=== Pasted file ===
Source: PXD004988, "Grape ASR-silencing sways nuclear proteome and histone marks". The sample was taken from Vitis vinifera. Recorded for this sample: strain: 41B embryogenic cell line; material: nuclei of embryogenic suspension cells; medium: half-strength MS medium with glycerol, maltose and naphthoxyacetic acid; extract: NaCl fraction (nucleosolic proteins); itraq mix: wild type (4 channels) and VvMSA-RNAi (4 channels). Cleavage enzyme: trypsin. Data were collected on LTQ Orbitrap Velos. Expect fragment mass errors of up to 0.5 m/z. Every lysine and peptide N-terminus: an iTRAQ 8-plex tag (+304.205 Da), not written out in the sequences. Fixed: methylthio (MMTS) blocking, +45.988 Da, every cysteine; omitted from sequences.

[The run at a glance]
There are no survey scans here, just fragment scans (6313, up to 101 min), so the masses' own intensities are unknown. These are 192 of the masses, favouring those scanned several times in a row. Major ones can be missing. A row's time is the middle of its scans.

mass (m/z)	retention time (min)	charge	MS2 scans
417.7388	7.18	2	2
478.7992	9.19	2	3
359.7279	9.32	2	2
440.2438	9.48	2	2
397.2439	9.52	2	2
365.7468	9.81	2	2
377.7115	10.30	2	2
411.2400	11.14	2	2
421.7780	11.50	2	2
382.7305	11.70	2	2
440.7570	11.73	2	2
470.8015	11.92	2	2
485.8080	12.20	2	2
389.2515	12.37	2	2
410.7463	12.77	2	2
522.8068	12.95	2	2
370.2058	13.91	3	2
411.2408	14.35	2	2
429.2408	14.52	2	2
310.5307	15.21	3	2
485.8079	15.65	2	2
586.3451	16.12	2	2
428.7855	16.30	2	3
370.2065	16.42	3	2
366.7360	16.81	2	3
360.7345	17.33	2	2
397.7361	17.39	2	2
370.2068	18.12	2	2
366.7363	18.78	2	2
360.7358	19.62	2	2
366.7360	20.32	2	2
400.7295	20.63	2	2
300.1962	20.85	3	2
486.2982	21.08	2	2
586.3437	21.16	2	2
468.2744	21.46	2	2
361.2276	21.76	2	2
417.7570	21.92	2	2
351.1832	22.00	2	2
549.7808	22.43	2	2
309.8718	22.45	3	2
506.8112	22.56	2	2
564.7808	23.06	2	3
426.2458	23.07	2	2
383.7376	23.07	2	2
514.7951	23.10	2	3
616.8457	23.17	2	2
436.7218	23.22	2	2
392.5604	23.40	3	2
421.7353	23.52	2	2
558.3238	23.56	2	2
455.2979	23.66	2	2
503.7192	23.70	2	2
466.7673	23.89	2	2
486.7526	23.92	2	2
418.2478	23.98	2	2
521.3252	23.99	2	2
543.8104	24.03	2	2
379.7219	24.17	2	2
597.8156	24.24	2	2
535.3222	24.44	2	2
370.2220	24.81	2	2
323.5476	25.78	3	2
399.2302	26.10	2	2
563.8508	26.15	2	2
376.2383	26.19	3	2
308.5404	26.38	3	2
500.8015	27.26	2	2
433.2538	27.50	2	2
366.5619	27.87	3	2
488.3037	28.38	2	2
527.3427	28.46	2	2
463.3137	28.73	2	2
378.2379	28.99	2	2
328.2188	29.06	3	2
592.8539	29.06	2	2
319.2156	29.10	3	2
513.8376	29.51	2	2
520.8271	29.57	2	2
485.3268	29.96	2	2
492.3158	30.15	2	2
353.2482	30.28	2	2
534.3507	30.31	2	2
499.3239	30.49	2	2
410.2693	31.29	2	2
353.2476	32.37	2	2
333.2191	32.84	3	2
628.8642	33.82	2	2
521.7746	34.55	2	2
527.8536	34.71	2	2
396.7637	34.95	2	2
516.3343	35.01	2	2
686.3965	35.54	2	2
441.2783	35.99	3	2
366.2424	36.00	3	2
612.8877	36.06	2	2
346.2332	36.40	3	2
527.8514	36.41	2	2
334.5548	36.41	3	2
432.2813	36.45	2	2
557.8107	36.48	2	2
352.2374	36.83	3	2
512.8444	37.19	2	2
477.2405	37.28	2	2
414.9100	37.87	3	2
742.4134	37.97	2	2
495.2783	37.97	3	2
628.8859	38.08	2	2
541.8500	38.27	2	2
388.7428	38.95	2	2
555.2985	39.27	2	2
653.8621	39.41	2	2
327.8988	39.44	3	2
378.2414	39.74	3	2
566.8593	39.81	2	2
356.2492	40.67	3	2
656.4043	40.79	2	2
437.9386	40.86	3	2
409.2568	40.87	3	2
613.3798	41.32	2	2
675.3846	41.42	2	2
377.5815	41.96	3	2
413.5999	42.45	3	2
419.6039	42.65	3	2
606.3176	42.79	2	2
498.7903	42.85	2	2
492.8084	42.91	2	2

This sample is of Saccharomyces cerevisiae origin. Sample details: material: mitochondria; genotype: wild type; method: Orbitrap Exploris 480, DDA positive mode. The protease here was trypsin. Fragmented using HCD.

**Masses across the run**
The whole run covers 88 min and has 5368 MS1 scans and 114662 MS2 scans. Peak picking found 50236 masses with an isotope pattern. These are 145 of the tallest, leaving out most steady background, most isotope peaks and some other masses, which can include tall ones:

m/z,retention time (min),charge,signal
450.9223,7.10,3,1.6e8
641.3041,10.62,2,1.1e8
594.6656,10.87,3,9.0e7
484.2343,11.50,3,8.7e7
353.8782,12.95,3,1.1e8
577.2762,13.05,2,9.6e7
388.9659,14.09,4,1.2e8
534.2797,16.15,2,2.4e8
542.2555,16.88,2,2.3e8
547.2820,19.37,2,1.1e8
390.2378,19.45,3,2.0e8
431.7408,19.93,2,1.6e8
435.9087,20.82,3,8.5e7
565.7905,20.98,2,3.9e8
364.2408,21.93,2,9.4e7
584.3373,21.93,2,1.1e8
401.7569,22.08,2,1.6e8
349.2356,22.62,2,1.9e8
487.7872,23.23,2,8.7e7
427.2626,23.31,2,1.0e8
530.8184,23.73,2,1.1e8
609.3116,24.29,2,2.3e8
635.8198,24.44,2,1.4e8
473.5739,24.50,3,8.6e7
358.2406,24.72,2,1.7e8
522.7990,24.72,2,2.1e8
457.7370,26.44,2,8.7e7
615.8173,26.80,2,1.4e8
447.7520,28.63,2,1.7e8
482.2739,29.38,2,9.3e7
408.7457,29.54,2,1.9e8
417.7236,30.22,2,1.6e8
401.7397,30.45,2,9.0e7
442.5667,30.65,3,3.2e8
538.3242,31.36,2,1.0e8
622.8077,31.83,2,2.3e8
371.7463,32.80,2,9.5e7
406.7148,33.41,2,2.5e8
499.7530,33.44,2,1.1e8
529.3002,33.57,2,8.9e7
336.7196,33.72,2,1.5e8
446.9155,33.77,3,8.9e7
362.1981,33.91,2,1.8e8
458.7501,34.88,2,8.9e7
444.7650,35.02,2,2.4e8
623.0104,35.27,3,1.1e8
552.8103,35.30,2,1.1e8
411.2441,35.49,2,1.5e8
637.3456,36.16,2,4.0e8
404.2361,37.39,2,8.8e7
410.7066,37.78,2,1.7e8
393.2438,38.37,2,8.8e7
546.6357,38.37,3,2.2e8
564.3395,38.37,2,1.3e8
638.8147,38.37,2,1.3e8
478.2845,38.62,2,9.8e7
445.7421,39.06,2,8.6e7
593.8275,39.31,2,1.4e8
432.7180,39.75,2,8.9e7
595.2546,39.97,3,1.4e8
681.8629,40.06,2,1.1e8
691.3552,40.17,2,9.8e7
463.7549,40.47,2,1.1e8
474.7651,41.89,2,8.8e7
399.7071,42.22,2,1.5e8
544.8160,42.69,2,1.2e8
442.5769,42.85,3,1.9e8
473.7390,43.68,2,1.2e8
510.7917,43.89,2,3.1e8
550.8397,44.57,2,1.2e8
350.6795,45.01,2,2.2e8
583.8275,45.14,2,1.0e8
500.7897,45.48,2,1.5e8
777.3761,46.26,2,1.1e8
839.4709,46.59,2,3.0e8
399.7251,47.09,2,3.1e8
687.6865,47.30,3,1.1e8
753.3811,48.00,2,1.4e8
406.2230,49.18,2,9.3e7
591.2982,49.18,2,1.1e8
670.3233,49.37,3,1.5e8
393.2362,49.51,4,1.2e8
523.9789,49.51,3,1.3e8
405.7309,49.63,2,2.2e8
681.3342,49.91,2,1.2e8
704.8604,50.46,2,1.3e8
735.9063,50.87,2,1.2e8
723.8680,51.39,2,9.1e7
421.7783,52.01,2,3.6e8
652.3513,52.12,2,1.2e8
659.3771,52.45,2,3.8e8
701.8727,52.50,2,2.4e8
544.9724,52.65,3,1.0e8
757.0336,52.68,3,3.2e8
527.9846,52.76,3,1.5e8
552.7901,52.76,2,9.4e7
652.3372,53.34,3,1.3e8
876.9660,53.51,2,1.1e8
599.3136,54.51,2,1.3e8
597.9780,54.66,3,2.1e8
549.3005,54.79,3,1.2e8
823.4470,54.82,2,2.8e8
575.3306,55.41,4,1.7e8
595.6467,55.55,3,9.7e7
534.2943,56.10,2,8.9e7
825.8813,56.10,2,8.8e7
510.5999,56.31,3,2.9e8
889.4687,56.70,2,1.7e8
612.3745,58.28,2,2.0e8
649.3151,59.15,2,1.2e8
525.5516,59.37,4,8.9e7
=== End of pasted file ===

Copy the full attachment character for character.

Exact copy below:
Source: PXD004988, "Grape ASR-silencing sways nuclear proteome and histone marks". The sample was taken from Vitis vinifera. Recorded for this sample: strain: 41B embryogenic cell line; material: nuclei of embryogenic suspension cells; medium: half-strength MS medium with glycerol, maltose and naphthoxyacetic acid; extract: NaCl fraction (nucleosolic proteins); itraq mix: wild type (4 channels) and VvMSA-RNAi (4 channels). Cleavage enzyme: trypsin. Data were collected on LTQ Orbitrap Velos. Expect fragment mass errors of up to 0.5 m/z. Every lysine and peptide N-terminus: an iTRAQ 8-plex tag (+304.205 Da), not written out in the sequences. Fixed: methylthio (MMTS) blocking, +45.988 Da, every cysteine; omitted from sequences.

[The run at a glance]
There are no survey scans here, just fragment scans (6313, up to 101 min), so the masses' own intensities are unknown. These are 192 of the masses, favouring those scanned several times in a row. Major ones can be missing. A row's time is the middle of its scans.

mass (m/z)	retention time (min)	charge	MS2 scans
417.7388	7.18	2	2
478.7992	9.19	2	3
359.7279	9.32	2	2
440.2438	9.48	2	2
397.2439	9.52	2	2
365.7468	9.81	2	2
377.7115	10.30	2	2
411.2400	11.14	2	2
421.7780	11.50	2	2
382.7305	11.70	2	2
440.7570	11.73	2	2
470.8015	11.92	2	2
485.8080	12.20	2	2
389.2515	12.37	2	2
410.7463	12.77	2	2
522.8068	12.95	2	2
370.2058	13.91	3	2
411.2408	14.35	2	2
429.2408	14.52	2	2
310.5307	15.21	3	2
485.8079	15.65	2	2
586.3451	16.12	2	2
428.7855	16.30	2	3
370.2065	16.42	3	2
366.7360	16.81	2	3
360.7345	17.33	2	2
397.7361	17.39	2	2
370.2068	18.12	2	2
366.7363	18.78	2	2
360.7358	19.62	2	2
366.7360	20.32	2	2
400.7295	20.63	2	2
300.1962	20.85	3	2
486.2982	21.08	2	2
586.3437	21.16	2	2
468.2744	21.46	2	2
361.2276	21.76	2	2
417.7570	21.92	2	2
351.1832	22.00	2	2
549.7808	22.43	2	2
309.8718	22.45	3	2
506.8112	22.56	2	2
564.7808	23.06	2	3
426.2458	23.07	2	2
383.7376	23.07	2	2
514.7951	23.10	2	3
616.8457	23.17	2	2
436.7218	23.22	2	2
392.5604	23.40	3	2
421.7353	23.52	2	2
558.3238	23.56	2	2
455.2979	23.66	2	2
503.7192	23.70	2	2
466.7673	23.89	2	2
486.7526	23.92	2	2
418.2478	23.98	2	2
521.3252	23.99	2	2
543.8104	24.03	2	2
379.7219	24.17	2	2
597.8156	24.24	2	2
535.3222	24.44	2	2
370.2220	24.81	2	2
323.5476	25.78	3	2
399.2302	26.10	2	2
563.8508	26.15	2	2
376.2383	26.19	3	2
308.5404	26.38	3	2
500.8015	27.26	2	2
433.2538	27.50	2	2
366.5619	27.87	3	2
488.3037	28.38	2	2
527.3427	28.46	2	2
463.3137	28.73	2	2
378.2379	28.99	2	2
328.2188	29.06	3	2
592.8539	29.06	2	2
319.2156	29.10	3	2
513.8376	29.51	2	2
520.8271	29.57	2	2
485.3268	29.96	2	2
492.3158	30.15	2	2
353.2482	30.28	2	2
534.3507	30.31	2	2
499.3239	30.49	2	2
410.2693	31.29	2	2
353.2476	32.37	2	2
333.2191	32.84	3	2
628.8642	33.82	2	2
521.7746	34.55	2	2
527.8536	34.71	2	2
396.7637	34.95	2	2
516.3343	35.01	2	2
686.3965	35.54	2	2
441.2783	35.99	3	2
366.2424	36.00	3	2
612.8877	36.06	2	2
346.2332	36.40	3	2
527.8514	36.41	2	2
334.5548	36.41	3	2
432.2813	36.45	2	2
557.8107	36.48	2	2
352.2374	36.83	3	2
512.8444	37.19	2	2
477.2405	37.28	2	2
414.9100	37.87	3	2
742.4134	37.97	2	2
495.2783	37.97	3	2
628.8859	38.08	2	2
541.8500	38.27	2	2
388.7428	38.95	2	2
555.2985	39.27	2	2
653.8621	39.41	2	2
327.8988	39.44	3	2
378.2414	39.74	3	2
566.8593	39.81	2	2
356.2492	40.67	3	2
656.4043	40.79	2	2
437.9386	40.86	3	2
409.2568	40.87	3	2
613.3798	41.32	2	2
675.3846	41.42	2	2
377.5815	41.96	3	2
413.5999	42.45	3	2
419.6039	42.65	3	2
606.3176	42.79	2	2
498.7903	42.85	2	2
492.8084	42.91	2	2

This sample is of Saccharomyces cerevisiae origin. Sample details: material: mitochondria; genotype: wild type; method: Orbitrap Exploris 480, DDA positive mode. The protease here was trypsin. Fragmented using HCD.

**Masses across the run**
The whole run covers 88 min and has 5368 MS1 scans and 114662 MS2 scans. Peak picking found 50236 masses with an isotope pattern. These are 145 of the tallest, leaving out most steady background, most isotope peaks and some other masses, which can include tall ones:

m/z,retention time (min),charge,signal
450.9223,7.10,3,1.6e8
641.3041,10.62,2,1.1e8
594.6656,10.87,3,9.0e7
484.2343,11.50,3,8.7e7
353.8782,12.95,3,1.1e8
577.2762,13.05,2,9.6e7
388.9659,14.09,4,1.2e8
534.2797,16.15,2,2.4e8
542.2555,16.88,2,2.3e8
547.2820,19.37,2,1.1e8
390.2378,19.45,3,2.0e8
431.7408,19.93,2,1.6e8
435.9087,20.82,3,8.5e7
565.7905,20.98,2,3.9e8
364.2408,21.93,2,9.4e7
584.3373,21.93,2,1.1e8
401.7569,22.08,2,1.6e8
349.2356,22.62,2,1.9e8
487.7872,23.23,2,8.7e7
427.2626,23.31,2,1.0e8
530.8184,23.73,2,1.1e8
609.3116,24.29,2,2.3e8
635.8198,24.44,2,1.4e8
473.5739,24.50,3,8.6e7
358.2406,24.72,2,1.7e8
522.7990,24.72,2,2.1e8
457.7370,26.44,2,8.7e7
615.8173,26.80,2,1.4e8
447.7520,28.63,2,1.7e8
482.2739,29.38,2,9.3e7
408.7457,29.54,2,1.9e8
417.7236,30.22,2,1.6e8
401.7397,30.45,2,9.0e7
442.5667,30.65,3,3.2e8
538.3242,31.36,2,1.0e8
622.8077,31.83,2,2.3e8
371.7463,32.80,2,9.5e7
406.7148,33.41,2,2.5e8
499.7530,33.44,2,1.1e8
529.3002,33.57,2,8.9e7
336.7196,33.72,2,1.5e8
446.9155,33.77,3,8.9e7
362.1981,33.91,2,1.8e8
458.7501,34.88,2,8.9e7
444.7650,35.02,2,2.4e8
623.0104,35.27,3,1.1e8
552.8103,35.30,2,1.1e8
411.2441,35.49,2,1.5e8
637.3456,36.16,2,4.0e8
404.2361,37.39,2,8.8e7
410.7066,37.78,2,1.7e8
393.2438,38.37,2,8.8e7
546.6357,38.37,3,2.2e8
564.3395,38.37,2,1.3e8
638.8147,38.37,2,1.3e8
478.2845,38.62,2,9.8e7
445.7421,39.06,2,8.6e7
593.8275,39.31,2,1.4e8
432.7180,39.75,2,8.9e7
595.2546,39.97,3,1.4e8
681.8629,40.06,2,1.1e8
691.3552,40.17,2,9.8e7
463.7549,40.47,2,1.1e8
474.7651,41.89,2,8.8e7
399.7071,42.22,2,1.5e8
544.8160,42.69,2,1.2e8
442.5769,42.85,3,1.9e8
473.7390,43.68,2,1.2e8
510.7917,43.89,2,3.1e8
550.8397,44.57,2,1.2e8
350.6795,45.01,2,2.2e8
583.8275,45.14,2,1.0e8
500.7897,45.48,2,1.5e8
777.3761,46.26,2,1.1e8
839.4709,46.59,2,3.0e8
399.7251,47.09,2,3.1e8
687.6865,47.30,3,1.1e8
753.3811,48.00,2,1.4e8
406.2230,49.18,2,9.3e7
591.2982,49.18,2,1.1e8
670.3233,49.37,3,1.5e8
393.2362,49.51,4,1.2e8
523.9789,49.51,3,1.3e8
405.7309,49.63,2,2.2e8
681.3342,49.91,2,1.2e8
704.8604,50.46,2,1.3e8
735.9063,50.87,2,1.2e8
723.8680,51.39,2,9.1e7
421.7783,52.01,2,3.6e8
652.3513,52.12,2,1.2e8
659.3771,52.45,2,3.8e8
701.8727,52.50,2,2.4e8
544.9724,52.65,3,1.0e8
757.0336,52.68,3,3.2e8
527.9846,52.76,3,1.5e8
552.7901,52.76,2,9.4e7
652.3372,53.34,3,1.3e8
876.9660,53.51,2,1.1e8
599.3136,54.51,2,1.3e8
597.9780,54.66,3,2.1e8
549.3005,54.79,3,1.2e8
823.4470,54.82,2,2.8e8
575.3306,55.41,4,1.7e8
595.6467,55.55,3,9.7e7
534.2943,56.10,2,8.9e7
825.8813,56.10,2,8.8e7
510.5999,56.31,3,2.9e8
889.4687,56.70,2,1.7e8
612.3745,58.28,2,2.0e8
649.3151,59.15,2,1.2e8
525.5516,59.37,4,8.9e7